Gun-control law overcomes amendments to pass legislature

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RALEIGH, N.C. (AP) (AP)ong> - A gun-control bill won lopsided approval in the North Carolina Senate Monday, a reflection of the bipartisan coalition formed in the House to delete a proposed repeal of the state's pistol permit requirement.

As passed, the bill makes various changes to the state's firearms statutes. It would allow permitted district attorneys to bring concealed handguns into court rooms, remove some misdemeanors from disqualifying a person from obtaining a concealed carry permit and create a unified process for the application of a pistol permit.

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It would also allow the Commissioner of Agriculture to ban carrying concealed firearms on the State Fairgrounds during the State Fair.

In a committee hearing last week, both the National Rifle Association and gun-control advocates said the bill was not perfect, but asked lawmakers to pass it.

Conservative Republicans in a House committee last month added amendments to end the use of pistol permits, as well as allowing lawmakers to bring concealed weapons into the Legislative Building in Raleigh.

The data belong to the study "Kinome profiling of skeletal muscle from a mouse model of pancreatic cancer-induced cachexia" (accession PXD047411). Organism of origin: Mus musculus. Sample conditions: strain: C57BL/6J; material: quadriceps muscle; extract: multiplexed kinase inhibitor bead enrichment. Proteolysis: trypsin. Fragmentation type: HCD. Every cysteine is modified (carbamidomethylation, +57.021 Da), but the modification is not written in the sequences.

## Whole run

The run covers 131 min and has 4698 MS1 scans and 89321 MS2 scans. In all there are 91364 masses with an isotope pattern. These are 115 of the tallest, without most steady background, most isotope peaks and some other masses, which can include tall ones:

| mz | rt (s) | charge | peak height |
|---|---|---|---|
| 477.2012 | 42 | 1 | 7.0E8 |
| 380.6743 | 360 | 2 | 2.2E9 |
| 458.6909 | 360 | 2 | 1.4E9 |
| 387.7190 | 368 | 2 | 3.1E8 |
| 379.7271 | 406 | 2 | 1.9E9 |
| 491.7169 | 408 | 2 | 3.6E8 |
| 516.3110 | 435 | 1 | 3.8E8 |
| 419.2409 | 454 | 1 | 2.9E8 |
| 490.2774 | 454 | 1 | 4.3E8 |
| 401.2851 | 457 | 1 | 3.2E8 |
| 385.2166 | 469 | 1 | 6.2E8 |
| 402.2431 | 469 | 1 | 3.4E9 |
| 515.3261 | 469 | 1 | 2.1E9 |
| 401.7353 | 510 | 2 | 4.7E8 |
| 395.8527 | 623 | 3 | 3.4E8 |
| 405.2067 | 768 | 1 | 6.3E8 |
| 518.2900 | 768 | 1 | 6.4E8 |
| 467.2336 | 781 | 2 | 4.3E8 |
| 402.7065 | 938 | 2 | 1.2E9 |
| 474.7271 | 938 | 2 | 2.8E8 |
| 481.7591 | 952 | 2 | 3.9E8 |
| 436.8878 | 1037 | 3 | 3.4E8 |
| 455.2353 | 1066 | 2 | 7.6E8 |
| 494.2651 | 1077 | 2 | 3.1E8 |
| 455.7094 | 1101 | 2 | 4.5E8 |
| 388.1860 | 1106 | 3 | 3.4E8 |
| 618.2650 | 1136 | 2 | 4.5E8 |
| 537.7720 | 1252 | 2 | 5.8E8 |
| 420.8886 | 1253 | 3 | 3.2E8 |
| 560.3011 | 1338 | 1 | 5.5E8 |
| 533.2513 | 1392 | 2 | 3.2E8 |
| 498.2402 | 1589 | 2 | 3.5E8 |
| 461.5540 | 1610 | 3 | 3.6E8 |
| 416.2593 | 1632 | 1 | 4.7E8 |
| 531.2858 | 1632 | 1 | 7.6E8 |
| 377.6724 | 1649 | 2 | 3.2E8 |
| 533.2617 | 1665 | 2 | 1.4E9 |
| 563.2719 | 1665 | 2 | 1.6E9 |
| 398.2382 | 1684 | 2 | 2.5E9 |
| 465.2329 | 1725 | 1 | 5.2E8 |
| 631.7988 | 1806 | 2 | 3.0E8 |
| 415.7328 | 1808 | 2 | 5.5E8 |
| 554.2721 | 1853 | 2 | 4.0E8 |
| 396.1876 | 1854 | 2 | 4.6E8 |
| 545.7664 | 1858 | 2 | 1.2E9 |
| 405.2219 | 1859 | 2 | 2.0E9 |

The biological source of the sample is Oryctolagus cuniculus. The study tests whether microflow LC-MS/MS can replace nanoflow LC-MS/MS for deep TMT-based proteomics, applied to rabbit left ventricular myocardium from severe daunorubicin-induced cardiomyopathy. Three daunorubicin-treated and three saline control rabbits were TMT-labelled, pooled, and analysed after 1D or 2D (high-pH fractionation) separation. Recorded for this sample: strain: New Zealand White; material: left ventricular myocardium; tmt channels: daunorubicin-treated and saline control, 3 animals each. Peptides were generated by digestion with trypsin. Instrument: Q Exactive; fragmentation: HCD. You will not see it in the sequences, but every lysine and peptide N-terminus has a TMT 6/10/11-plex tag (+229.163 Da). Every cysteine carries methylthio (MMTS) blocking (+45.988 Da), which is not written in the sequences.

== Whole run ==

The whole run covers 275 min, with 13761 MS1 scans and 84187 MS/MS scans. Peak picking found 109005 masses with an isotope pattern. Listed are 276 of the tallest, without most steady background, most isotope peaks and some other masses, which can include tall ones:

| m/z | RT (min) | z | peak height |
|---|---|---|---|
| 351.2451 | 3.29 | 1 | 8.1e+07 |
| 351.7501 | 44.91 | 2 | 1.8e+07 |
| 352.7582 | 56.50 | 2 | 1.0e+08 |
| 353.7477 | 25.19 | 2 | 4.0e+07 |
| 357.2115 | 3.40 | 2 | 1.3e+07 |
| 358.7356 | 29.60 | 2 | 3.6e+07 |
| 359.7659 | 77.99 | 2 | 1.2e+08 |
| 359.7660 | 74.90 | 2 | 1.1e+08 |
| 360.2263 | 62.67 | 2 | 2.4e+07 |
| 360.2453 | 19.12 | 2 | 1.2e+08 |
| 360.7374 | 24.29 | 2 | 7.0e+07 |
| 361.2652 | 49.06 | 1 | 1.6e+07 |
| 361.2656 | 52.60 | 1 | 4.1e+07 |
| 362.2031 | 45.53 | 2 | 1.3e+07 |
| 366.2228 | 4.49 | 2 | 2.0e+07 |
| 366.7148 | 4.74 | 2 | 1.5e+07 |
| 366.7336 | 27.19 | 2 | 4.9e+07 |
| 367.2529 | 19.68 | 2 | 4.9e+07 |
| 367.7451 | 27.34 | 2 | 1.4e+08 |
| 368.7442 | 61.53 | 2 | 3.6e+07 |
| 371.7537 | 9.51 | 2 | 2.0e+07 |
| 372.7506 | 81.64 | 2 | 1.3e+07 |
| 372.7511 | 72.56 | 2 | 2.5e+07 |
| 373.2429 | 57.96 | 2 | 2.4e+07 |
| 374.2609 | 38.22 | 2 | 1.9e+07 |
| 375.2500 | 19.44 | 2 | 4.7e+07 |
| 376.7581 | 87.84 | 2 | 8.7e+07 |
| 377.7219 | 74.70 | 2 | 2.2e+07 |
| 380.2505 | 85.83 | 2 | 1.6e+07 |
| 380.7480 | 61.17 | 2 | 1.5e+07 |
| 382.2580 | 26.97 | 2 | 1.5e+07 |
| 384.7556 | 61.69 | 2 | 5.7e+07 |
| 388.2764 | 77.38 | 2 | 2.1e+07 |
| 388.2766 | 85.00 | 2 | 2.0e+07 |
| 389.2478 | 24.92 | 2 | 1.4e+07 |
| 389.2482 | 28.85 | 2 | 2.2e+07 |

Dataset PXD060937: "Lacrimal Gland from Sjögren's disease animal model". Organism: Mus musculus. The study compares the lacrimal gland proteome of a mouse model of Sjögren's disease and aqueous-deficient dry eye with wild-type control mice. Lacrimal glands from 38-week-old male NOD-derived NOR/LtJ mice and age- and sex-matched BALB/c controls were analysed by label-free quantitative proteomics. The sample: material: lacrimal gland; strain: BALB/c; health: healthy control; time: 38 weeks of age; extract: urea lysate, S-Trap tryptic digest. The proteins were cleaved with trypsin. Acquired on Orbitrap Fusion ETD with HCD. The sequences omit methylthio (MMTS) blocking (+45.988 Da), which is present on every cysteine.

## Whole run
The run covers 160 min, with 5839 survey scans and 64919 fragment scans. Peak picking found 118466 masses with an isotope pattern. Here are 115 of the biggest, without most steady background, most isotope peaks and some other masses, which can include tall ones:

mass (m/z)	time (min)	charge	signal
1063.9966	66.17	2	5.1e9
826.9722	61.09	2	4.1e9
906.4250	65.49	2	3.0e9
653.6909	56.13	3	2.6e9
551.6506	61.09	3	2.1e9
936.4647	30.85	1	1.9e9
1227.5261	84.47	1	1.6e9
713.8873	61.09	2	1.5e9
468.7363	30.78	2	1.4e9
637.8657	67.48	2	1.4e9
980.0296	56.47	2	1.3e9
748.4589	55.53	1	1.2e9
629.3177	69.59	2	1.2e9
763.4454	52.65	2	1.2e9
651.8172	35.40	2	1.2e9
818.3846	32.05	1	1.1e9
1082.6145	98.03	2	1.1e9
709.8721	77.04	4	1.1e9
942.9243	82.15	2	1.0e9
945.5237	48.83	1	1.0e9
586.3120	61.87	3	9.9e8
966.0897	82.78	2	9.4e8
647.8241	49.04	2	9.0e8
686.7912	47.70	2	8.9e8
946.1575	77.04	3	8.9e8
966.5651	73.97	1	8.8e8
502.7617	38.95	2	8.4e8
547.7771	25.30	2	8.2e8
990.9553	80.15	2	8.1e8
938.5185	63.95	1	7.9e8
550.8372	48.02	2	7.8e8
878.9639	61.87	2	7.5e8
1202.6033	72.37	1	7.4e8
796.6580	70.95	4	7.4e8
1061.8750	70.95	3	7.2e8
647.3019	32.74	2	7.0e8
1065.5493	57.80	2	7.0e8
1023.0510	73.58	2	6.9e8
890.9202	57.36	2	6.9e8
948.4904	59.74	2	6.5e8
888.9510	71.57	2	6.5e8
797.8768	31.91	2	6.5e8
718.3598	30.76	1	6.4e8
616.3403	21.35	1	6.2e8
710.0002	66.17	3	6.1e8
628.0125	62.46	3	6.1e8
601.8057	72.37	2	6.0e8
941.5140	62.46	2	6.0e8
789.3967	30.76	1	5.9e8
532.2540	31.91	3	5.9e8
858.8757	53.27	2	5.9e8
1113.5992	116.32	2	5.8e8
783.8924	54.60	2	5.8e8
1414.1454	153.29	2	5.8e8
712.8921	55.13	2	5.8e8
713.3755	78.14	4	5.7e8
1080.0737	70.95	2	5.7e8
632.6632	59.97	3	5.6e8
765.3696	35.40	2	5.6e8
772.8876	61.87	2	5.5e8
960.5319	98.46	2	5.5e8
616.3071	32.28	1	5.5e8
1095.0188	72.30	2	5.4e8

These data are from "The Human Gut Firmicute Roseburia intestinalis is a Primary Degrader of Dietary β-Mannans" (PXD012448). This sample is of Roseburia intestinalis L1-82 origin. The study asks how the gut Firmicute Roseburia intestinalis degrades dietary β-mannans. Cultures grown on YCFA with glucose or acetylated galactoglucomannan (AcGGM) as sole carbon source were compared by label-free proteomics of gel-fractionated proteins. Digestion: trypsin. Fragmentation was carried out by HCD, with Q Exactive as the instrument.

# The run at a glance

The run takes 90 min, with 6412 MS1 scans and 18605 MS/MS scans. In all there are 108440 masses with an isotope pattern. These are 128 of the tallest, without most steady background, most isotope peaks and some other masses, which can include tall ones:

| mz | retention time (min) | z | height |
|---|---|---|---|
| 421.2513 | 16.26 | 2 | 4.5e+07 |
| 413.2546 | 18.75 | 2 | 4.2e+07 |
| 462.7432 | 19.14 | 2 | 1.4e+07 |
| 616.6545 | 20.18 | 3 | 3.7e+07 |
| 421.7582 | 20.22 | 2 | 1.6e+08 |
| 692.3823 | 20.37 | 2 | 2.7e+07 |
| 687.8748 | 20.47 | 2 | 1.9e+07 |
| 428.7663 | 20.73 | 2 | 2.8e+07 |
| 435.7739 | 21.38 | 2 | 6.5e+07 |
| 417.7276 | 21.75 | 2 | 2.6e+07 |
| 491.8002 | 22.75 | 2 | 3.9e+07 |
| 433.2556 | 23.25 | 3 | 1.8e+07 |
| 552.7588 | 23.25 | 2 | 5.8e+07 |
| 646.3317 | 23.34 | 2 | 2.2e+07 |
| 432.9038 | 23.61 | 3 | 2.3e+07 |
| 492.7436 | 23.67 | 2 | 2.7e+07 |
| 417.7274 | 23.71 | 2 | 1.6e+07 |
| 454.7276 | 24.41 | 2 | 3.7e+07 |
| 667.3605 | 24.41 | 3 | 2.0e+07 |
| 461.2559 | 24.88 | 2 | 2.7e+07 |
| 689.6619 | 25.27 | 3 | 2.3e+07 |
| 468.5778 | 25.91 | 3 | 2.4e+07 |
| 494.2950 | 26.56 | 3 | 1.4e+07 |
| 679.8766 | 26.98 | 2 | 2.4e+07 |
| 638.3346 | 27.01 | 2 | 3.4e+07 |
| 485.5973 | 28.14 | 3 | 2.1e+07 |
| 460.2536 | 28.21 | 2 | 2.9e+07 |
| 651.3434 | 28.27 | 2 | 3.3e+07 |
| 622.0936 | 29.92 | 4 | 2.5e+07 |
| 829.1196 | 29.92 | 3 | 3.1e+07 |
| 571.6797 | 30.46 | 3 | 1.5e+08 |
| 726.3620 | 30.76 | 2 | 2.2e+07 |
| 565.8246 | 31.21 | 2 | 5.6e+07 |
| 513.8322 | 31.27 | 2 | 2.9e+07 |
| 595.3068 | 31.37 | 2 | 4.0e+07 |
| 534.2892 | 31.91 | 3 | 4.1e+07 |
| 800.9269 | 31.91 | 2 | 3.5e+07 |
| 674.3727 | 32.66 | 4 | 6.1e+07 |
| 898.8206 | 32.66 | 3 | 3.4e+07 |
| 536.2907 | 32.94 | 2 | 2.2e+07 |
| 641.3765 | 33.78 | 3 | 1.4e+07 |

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The amendments were opposed by Gov. Pat McCrory and the North Carolina Sheriff's Association, as well as gun-control groups. When the bill reached the House floor for debate, a coalition of moderate Republicans and Democrats successfully repealed the amendments.

Sen. Jeff Tarte, R-Mecklenburg, introduced the bill to the Senate Monday and asked both sides to refrain from adding amendments. Several Democrats asked legal question about the impact of the bill, but for the most part refrained from debate.

"It is going to be tough for me, but at the end of the day I have to support this bill," said Sen. Smith-Ingram, D-Northampton, an ordained minister who said she felt clergy would be safer with concealed weapons after nine people were killed by a gunman at a Charleston, South Carolina, church.

Smith-Ingram was one of seven Senate Democrats who voted in favor of the bill, along with 33 Republicans. Eight Democrats and one Republican voted against it.

The bill was sent to Gov. Pat McCrory for his signature.